The compound has had animal problems before, as you I might expect when a lion, a tiger, a chimp and a camel share the backyard. The fighter's human entourage has h ad to stand guard against a pack of coyotes that creeps down off Mount Charleston to snack on the frozen horse-meat left to defrost in the Nevada night air for the next day's feeding. That was just one problem. But there has never been anything like this.
"It went right under my bed," says one camp member. "It was on top of mine," says another. Everyone in the camp, it seemed, had some kind of nocturnal experience with...something...and the breakfast table is extremely agitated. "I think it was in my bed," says the fighter himself, slapping his spoon down for emphasis. "Something black? With whiskers? If I'da caught that...."
Well, you can just imagine. David Tua's fierceness is scarcely softened by the Samoan lava lavas he prefers for casual wear around his fight camp. Even at breakfast—his hair, as always, standing straight up—he conjures the notion of pent-up primitivism. He's a 245-pound cannonball is what he is, a guy who grew up knocking down banana trees with his bare fists and whose ancestors' idea of fine dining (it's in his press bio!) was the occasional missionary. If he'da caught that mouse....
He leans into his guest and, so nobody else can hear him, whispers, "I was going to set him free, you know, that little mouse. You can't hurt a little mouse."
Tua, who will face heavyweight champion Lennox Lewis on Saturday night in Las Vegas, is after bigger game. While he has no plans to put Lewis in a pot (it was Mike Tyson who said he wanted to eat the Lewis family), Tua is definitely on a trophy hunt Underpromoted for much of his eight-year career, he has waited a long time for a chance at the title, and he's not about to let it scurry away, like some little mouse.
Haven't heard of Tua? Not a lot of folks have. It was only recently, after administering a succession of vicious clubbings, that he emerged as the division's top contender. For years, since being brought to the U.S. from Auckland, New Zealand, he was odd man out in a Main Events stable of heavyweights that included Lewis, Andrew Golota, Evander Holyfield and, later, Michael Grant. This despite being the most colorful and action-oriented among them. Since being sprung from Main Events a year ago, he has been promoted hot-and-heavy by America Presents (which also promotes Tyson), earning No. 1 status, a lot of press and, finally, this weekend's nearly $4 million payday in Las Vegas.
Possibly the vicious clubbings would have earned him the shot anyway. They were becoming hard to ignore. Built like Tyson, willing to take whatever punishment was necessary to get close enough to deliver a paralyzing left hook, Tua was crushing people. He's 37-1, with 32 KOs, his only loss being to Ike Ibeabuchi. ("And now he's in a mental institution," says Tua, slyly.) The KOs have been more and more convincing. His four fights over the past two years have required all of seven rounds, and they've all been picturesque, in a heavyweight kind of way. Showtime exec Jay Larkin recently described Tua's June razing of Obed Sullivan: "Sullivan slowly slid down the ring post, like paint running down a wall."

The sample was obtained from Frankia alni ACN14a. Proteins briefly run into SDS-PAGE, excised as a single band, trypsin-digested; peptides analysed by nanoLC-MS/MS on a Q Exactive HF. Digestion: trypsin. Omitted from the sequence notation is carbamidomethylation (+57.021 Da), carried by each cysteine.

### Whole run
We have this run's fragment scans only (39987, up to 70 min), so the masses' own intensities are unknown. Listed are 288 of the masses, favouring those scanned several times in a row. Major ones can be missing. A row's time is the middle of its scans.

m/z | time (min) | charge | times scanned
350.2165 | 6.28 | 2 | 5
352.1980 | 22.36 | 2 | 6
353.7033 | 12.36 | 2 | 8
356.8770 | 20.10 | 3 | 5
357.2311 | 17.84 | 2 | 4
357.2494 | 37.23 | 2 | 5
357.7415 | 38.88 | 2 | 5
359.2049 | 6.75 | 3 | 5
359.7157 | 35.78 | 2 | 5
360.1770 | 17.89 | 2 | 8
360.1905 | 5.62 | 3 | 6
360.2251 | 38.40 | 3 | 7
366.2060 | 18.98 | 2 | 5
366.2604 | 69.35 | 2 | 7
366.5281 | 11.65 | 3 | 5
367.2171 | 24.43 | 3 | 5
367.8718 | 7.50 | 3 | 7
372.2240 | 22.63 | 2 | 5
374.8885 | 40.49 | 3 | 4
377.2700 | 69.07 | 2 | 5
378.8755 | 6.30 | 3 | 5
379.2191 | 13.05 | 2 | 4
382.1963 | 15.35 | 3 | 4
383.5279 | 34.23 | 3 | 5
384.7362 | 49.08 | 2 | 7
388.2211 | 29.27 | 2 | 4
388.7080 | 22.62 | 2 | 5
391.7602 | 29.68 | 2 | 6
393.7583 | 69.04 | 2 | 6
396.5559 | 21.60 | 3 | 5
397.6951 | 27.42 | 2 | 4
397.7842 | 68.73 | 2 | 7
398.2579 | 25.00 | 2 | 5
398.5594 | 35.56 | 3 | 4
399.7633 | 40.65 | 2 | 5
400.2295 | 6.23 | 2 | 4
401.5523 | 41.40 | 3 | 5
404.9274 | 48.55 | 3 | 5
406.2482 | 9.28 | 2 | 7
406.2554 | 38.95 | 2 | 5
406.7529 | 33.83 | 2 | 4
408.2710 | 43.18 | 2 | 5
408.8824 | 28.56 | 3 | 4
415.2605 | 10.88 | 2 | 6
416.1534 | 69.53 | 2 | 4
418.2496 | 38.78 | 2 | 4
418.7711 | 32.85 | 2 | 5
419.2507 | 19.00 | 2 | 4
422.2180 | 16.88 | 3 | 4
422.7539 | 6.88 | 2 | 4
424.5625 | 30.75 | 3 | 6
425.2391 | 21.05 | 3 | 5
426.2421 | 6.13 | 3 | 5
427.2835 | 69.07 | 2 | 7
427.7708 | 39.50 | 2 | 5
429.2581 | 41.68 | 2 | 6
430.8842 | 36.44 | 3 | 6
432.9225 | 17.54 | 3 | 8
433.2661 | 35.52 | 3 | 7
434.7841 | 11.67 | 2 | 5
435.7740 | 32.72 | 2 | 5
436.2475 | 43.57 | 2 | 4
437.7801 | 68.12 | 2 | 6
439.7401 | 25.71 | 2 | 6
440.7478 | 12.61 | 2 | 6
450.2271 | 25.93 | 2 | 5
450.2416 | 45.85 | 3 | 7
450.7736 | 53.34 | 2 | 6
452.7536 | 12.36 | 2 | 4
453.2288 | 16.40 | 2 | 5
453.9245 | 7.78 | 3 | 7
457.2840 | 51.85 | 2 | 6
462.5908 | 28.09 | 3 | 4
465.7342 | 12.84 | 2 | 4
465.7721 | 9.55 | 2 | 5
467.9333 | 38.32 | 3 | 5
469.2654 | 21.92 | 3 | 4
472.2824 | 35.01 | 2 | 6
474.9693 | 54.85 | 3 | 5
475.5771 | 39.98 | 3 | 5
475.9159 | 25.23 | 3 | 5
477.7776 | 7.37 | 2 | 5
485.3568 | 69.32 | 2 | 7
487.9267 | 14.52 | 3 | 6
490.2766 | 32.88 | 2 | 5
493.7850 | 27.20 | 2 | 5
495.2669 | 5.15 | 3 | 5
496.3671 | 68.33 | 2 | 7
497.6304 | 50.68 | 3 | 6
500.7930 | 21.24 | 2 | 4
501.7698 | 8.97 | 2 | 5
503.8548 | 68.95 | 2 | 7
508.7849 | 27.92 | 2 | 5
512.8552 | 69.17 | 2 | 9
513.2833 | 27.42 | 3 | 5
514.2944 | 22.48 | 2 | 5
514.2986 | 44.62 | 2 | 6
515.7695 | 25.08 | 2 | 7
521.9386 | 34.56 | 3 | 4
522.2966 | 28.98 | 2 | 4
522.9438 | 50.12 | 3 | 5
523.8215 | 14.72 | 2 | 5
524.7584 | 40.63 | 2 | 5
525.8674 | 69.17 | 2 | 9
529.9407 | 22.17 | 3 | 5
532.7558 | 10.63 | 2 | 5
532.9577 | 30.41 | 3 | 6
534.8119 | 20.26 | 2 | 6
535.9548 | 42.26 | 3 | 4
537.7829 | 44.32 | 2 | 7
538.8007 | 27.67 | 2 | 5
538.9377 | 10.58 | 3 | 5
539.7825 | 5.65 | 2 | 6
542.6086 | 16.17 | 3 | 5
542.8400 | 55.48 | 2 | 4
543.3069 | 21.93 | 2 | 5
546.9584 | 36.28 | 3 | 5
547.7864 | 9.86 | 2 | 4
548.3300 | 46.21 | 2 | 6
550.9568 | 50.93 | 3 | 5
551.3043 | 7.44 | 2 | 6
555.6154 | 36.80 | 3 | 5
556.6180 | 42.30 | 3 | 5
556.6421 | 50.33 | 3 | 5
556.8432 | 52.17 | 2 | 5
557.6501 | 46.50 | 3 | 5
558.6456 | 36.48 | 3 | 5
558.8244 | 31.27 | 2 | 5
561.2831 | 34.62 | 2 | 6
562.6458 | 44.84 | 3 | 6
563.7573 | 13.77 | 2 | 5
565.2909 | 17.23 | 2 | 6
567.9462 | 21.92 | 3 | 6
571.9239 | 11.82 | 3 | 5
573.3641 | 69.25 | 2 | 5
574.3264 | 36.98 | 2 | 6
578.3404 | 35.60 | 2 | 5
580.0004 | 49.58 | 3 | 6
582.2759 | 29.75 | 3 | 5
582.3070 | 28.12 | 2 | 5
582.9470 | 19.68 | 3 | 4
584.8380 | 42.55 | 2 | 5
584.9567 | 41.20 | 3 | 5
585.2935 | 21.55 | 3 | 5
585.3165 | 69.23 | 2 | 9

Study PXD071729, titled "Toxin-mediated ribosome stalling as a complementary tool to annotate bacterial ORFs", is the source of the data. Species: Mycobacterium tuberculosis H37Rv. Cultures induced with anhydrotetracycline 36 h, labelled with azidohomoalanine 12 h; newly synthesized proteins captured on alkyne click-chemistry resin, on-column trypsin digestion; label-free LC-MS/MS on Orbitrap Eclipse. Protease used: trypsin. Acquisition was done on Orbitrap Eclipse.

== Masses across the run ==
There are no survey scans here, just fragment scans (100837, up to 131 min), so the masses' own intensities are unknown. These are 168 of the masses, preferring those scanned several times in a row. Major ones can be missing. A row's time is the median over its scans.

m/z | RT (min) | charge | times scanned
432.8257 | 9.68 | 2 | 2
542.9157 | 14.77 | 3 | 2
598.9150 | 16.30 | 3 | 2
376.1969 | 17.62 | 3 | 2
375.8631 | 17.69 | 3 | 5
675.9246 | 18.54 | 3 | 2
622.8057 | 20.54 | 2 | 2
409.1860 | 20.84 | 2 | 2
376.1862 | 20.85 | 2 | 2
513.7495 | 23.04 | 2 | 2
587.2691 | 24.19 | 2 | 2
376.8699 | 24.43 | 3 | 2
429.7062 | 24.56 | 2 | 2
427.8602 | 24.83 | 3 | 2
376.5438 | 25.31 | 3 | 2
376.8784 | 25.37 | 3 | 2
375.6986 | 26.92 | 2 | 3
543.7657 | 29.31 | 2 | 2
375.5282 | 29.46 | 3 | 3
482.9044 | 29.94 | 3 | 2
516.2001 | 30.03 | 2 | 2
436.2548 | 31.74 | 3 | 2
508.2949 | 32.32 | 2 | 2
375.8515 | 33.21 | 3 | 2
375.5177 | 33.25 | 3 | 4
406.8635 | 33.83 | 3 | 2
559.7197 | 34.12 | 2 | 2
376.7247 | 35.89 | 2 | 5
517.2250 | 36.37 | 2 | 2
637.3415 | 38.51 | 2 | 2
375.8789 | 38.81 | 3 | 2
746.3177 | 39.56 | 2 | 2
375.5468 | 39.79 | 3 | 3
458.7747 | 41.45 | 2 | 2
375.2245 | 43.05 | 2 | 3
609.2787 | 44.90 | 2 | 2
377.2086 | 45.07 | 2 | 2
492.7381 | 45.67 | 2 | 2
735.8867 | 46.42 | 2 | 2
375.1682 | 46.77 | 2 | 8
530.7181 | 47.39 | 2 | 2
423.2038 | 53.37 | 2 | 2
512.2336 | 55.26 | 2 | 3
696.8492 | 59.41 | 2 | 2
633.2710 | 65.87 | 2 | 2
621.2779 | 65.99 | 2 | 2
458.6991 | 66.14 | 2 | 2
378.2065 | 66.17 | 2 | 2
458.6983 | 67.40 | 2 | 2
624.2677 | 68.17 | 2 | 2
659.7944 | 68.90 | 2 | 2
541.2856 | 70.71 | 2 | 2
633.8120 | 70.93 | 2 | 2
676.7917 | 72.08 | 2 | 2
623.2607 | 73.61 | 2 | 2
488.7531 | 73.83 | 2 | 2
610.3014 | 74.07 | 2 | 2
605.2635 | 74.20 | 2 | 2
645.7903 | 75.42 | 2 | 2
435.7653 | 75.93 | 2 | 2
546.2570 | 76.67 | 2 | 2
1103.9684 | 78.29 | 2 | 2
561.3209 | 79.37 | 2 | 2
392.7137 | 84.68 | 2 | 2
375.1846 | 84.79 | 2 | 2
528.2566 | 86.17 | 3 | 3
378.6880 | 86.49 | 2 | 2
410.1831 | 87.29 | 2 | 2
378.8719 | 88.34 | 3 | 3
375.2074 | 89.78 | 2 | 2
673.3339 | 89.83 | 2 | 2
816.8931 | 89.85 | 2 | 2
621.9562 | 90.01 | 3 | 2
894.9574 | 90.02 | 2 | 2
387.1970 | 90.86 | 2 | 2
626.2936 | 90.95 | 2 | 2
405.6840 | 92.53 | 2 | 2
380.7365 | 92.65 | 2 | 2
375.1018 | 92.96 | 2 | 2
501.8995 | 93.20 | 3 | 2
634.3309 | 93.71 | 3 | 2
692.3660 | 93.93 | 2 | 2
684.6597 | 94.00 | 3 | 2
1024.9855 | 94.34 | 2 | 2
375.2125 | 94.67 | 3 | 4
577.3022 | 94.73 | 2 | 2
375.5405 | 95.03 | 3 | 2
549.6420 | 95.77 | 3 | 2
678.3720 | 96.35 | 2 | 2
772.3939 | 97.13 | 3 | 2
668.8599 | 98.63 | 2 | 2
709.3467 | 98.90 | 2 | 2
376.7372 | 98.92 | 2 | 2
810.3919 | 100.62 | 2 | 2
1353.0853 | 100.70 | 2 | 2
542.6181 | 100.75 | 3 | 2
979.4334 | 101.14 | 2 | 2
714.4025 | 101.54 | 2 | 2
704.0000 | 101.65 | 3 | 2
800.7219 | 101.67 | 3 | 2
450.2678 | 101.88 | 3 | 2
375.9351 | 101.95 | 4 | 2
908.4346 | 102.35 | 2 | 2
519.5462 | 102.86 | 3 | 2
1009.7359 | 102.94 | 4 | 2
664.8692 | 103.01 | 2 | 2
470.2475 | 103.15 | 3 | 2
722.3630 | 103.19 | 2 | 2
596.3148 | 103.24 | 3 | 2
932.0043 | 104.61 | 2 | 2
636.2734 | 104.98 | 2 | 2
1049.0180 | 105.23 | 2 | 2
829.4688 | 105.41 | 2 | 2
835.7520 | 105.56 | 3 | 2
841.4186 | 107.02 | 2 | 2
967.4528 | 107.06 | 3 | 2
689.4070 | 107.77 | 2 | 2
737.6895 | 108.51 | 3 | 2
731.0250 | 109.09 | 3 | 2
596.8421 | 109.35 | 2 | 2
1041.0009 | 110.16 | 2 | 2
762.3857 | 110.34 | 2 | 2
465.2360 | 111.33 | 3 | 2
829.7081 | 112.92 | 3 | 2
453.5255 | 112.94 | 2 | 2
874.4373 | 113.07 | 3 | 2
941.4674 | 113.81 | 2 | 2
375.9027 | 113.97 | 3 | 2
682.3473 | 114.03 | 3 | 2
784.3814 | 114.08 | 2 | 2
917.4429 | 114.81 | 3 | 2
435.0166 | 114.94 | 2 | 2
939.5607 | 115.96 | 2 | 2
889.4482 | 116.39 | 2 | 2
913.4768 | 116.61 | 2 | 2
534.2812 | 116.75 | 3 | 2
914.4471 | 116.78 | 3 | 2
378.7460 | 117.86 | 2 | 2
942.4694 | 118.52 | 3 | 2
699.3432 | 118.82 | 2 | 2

Tua will be an underdog all the same. He has not faced the same caliber of opponent as Lewis—who this year has blown out Grant and Frans Botha, following a controversial draw with Holyfield and then a decision over him—and Tua is not regarded as anywhere near the athlete the champion is. Lewis can jab, box, pile up points, bore you to death and win huge decisions (and he can mortally wound you with his right hand, if it lands). At 6'5", Lewis towers over the 5'10" Tua, no matter how high his hair. Tua, who turns 28 this month, will have to eat a lot of leather to get close enough to wear out the 35-year-old Lewis with his powerful whacks.
However, do you really want to bet against a kid who writes poetry, calls his parents in New Zealand regularly (he has had a monthly phone bill of $22,000), lives to organize Ping-Pong tournaments and then, when he does go to work, as he did in March 1996 when he chopped Johnny Ruiz down in 18 seconds, is impish enough to say, "I just wish I had more time to get to know the guy"?
You would have to go back to Riddick Bowe to find a heavyweight this playful, and to Muhammad Ali before that. Lewis has been an exemplary champion, though one often derided for excessive caution, but he remains private and enigmatic and, if you believe the pay-per-view numbers, not all that interesting. Tua is the flip side. If there's the slightest bit of mystery to him, he's eager to dispel it with another of his well-polished tales.